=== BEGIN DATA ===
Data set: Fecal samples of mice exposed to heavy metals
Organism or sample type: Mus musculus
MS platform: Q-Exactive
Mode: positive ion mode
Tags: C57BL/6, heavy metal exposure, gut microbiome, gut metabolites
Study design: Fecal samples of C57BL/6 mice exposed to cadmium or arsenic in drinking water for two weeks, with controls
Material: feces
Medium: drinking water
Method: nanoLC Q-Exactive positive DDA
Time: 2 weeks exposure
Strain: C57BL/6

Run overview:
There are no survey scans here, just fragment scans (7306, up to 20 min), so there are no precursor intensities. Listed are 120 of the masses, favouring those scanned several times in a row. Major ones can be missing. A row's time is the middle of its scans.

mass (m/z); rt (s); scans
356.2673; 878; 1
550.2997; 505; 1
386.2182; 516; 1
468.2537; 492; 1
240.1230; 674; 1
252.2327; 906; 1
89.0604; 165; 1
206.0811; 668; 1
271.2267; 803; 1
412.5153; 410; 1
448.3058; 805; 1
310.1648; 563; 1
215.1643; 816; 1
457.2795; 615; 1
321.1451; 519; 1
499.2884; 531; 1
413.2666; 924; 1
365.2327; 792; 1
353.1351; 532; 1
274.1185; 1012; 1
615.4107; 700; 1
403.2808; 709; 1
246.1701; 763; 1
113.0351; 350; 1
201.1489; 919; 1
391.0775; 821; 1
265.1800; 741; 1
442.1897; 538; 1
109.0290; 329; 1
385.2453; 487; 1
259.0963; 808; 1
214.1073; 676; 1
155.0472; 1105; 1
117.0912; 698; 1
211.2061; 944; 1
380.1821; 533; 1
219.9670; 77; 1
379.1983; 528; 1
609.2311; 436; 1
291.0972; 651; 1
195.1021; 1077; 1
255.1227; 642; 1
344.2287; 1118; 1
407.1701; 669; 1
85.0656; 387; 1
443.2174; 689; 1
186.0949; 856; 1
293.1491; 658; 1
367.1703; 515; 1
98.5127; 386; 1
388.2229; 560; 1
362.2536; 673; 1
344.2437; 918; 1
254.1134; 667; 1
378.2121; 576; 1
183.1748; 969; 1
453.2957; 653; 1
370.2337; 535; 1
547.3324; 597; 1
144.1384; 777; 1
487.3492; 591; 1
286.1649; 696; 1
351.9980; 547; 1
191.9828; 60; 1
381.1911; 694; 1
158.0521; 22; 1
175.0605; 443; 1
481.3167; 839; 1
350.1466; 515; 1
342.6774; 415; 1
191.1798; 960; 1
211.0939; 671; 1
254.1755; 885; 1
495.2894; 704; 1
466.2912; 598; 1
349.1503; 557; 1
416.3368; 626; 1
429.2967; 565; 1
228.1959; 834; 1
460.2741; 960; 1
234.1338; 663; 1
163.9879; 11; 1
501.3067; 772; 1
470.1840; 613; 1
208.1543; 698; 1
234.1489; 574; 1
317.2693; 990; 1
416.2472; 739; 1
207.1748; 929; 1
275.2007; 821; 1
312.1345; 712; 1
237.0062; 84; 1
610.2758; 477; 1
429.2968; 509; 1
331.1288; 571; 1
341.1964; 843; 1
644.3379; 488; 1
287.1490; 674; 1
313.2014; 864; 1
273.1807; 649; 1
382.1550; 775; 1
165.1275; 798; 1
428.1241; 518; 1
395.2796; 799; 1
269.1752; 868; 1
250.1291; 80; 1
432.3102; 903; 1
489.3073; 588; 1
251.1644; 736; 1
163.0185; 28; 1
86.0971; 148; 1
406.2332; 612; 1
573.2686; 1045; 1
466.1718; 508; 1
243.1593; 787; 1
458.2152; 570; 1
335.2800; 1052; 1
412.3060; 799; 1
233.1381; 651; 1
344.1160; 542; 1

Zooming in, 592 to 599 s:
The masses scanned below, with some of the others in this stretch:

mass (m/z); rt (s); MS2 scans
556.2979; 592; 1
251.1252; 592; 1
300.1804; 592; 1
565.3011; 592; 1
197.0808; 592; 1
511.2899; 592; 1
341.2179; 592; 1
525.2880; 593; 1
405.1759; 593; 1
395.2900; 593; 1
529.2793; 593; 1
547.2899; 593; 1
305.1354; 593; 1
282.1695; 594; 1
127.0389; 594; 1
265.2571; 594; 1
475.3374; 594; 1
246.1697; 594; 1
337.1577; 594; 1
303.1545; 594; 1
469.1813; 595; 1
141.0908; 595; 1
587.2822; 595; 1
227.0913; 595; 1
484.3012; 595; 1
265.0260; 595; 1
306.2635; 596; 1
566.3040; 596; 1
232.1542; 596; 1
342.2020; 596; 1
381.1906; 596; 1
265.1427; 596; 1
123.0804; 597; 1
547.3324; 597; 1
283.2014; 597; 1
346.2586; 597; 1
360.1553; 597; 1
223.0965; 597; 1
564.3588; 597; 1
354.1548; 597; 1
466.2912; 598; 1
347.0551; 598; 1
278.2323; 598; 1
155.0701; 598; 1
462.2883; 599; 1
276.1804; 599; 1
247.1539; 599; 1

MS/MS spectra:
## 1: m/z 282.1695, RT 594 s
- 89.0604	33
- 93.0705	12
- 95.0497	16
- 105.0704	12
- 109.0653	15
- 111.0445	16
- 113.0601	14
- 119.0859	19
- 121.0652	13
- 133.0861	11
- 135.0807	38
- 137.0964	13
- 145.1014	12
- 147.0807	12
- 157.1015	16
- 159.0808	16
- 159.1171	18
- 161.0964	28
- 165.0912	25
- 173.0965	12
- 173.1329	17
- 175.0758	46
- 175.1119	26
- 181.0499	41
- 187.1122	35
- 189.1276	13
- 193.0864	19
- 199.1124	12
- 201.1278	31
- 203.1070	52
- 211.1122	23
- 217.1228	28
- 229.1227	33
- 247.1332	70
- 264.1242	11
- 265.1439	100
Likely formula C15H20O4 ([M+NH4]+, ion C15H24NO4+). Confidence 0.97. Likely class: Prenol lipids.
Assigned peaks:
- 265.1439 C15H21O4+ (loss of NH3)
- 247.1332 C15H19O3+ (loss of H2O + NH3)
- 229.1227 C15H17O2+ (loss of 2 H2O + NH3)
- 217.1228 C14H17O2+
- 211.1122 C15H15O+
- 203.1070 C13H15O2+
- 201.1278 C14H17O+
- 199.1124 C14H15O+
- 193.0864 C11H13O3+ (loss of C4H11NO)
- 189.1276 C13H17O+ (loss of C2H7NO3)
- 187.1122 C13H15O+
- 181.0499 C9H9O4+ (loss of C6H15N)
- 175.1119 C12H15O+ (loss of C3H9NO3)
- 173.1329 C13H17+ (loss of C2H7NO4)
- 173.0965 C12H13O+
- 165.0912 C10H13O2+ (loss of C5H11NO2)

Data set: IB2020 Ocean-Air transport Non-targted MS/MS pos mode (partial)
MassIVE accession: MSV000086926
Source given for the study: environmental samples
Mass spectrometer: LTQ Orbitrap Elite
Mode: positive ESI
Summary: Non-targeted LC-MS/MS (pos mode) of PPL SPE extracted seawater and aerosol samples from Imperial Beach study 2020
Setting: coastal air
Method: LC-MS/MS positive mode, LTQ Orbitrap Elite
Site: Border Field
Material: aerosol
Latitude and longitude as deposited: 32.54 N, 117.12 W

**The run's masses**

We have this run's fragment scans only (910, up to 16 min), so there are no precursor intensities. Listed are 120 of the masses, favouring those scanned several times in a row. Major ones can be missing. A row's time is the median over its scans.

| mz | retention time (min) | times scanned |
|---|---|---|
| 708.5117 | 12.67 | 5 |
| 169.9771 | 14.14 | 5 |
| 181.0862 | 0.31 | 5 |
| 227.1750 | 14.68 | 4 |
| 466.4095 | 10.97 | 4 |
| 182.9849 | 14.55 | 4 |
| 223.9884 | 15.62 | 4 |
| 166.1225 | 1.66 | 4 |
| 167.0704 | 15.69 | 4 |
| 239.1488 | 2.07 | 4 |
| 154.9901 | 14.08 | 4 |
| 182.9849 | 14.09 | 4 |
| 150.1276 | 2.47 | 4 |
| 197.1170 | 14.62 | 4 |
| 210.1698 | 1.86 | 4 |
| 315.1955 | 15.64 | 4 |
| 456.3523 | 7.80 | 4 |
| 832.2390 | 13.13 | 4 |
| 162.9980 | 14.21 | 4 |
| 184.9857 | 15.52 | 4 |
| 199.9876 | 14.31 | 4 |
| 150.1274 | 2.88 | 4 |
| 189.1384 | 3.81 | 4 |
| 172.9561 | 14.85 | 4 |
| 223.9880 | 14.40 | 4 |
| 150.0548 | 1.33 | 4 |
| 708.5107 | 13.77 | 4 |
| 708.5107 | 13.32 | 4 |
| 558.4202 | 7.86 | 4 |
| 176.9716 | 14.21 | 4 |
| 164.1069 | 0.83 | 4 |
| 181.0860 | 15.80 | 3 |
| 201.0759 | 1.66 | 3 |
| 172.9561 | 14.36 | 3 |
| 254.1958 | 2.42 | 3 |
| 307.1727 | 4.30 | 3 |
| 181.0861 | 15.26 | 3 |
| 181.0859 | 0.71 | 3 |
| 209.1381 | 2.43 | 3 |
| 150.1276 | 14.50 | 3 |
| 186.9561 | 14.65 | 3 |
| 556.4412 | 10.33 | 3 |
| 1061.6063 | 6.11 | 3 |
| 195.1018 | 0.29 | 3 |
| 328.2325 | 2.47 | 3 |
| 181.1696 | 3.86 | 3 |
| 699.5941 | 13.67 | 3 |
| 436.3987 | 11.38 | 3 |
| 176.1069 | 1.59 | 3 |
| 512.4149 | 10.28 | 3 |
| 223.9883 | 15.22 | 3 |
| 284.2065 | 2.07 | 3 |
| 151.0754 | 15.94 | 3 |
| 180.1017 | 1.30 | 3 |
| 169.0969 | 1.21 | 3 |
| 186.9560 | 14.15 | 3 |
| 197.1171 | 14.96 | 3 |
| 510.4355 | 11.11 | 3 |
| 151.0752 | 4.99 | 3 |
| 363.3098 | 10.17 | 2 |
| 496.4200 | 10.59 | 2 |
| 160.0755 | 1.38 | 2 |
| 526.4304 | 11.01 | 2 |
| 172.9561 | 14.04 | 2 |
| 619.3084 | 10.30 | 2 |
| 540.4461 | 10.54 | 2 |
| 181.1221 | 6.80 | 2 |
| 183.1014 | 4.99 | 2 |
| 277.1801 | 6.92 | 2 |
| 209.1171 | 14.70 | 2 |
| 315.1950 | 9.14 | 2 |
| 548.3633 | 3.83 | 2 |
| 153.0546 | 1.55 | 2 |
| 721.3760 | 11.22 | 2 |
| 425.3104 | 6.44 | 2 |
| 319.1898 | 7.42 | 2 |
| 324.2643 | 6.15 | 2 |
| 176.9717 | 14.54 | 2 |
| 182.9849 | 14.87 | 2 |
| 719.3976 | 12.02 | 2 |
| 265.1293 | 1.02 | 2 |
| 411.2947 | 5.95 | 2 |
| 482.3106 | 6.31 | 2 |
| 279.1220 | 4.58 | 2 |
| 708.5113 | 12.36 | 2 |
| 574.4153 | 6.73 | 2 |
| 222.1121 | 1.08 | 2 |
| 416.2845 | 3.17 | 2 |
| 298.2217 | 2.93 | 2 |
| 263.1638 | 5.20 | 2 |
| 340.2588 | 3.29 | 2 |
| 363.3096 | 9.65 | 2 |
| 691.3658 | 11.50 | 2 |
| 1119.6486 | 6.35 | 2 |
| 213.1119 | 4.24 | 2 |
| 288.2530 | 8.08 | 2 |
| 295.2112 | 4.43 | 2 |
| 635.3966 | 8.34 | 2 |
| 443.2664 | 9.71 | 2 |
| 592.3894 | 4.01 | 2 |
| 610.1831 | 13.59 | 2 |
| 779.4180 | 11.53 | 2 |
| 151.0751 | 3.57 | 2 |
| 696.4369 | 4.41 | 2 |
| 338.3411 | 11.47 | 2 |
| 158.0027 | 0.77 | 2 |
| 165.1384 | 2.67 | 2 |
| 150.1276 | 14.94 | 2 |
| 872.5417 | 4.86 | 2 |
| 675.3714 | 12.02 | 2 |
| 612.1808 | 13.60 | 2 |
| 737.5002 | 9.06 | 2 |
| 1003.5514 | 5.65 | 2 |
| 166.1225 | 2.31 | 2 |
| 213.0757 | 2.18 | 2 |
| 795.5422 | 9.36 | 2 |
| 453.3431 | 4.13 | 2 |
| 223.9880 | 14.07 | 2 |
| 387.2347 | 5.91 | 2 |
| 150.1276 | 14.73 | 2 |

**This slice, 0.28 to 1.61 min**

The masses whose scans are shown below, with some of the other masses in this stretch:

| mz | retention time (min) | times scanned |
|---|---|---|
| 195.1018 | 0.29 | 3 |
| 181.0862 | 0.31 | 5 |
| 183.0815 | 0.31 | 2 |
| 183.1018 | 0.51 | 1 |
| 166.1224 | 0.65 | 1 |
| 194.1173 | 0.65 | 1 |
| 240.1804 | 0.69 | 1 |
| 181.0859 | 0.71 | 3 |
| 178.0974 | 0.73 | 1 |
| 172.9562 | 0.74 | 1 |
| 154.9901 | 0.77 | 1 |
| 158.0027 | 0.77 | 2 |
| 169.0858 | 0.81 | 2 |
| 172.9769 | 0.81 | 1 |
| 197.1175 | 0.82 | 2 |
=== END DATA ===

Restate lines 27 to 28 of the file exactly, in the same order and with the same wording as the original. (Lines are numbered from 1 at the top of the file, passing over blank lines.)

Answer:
215.1643; 816; 1
457.2795; 615; 1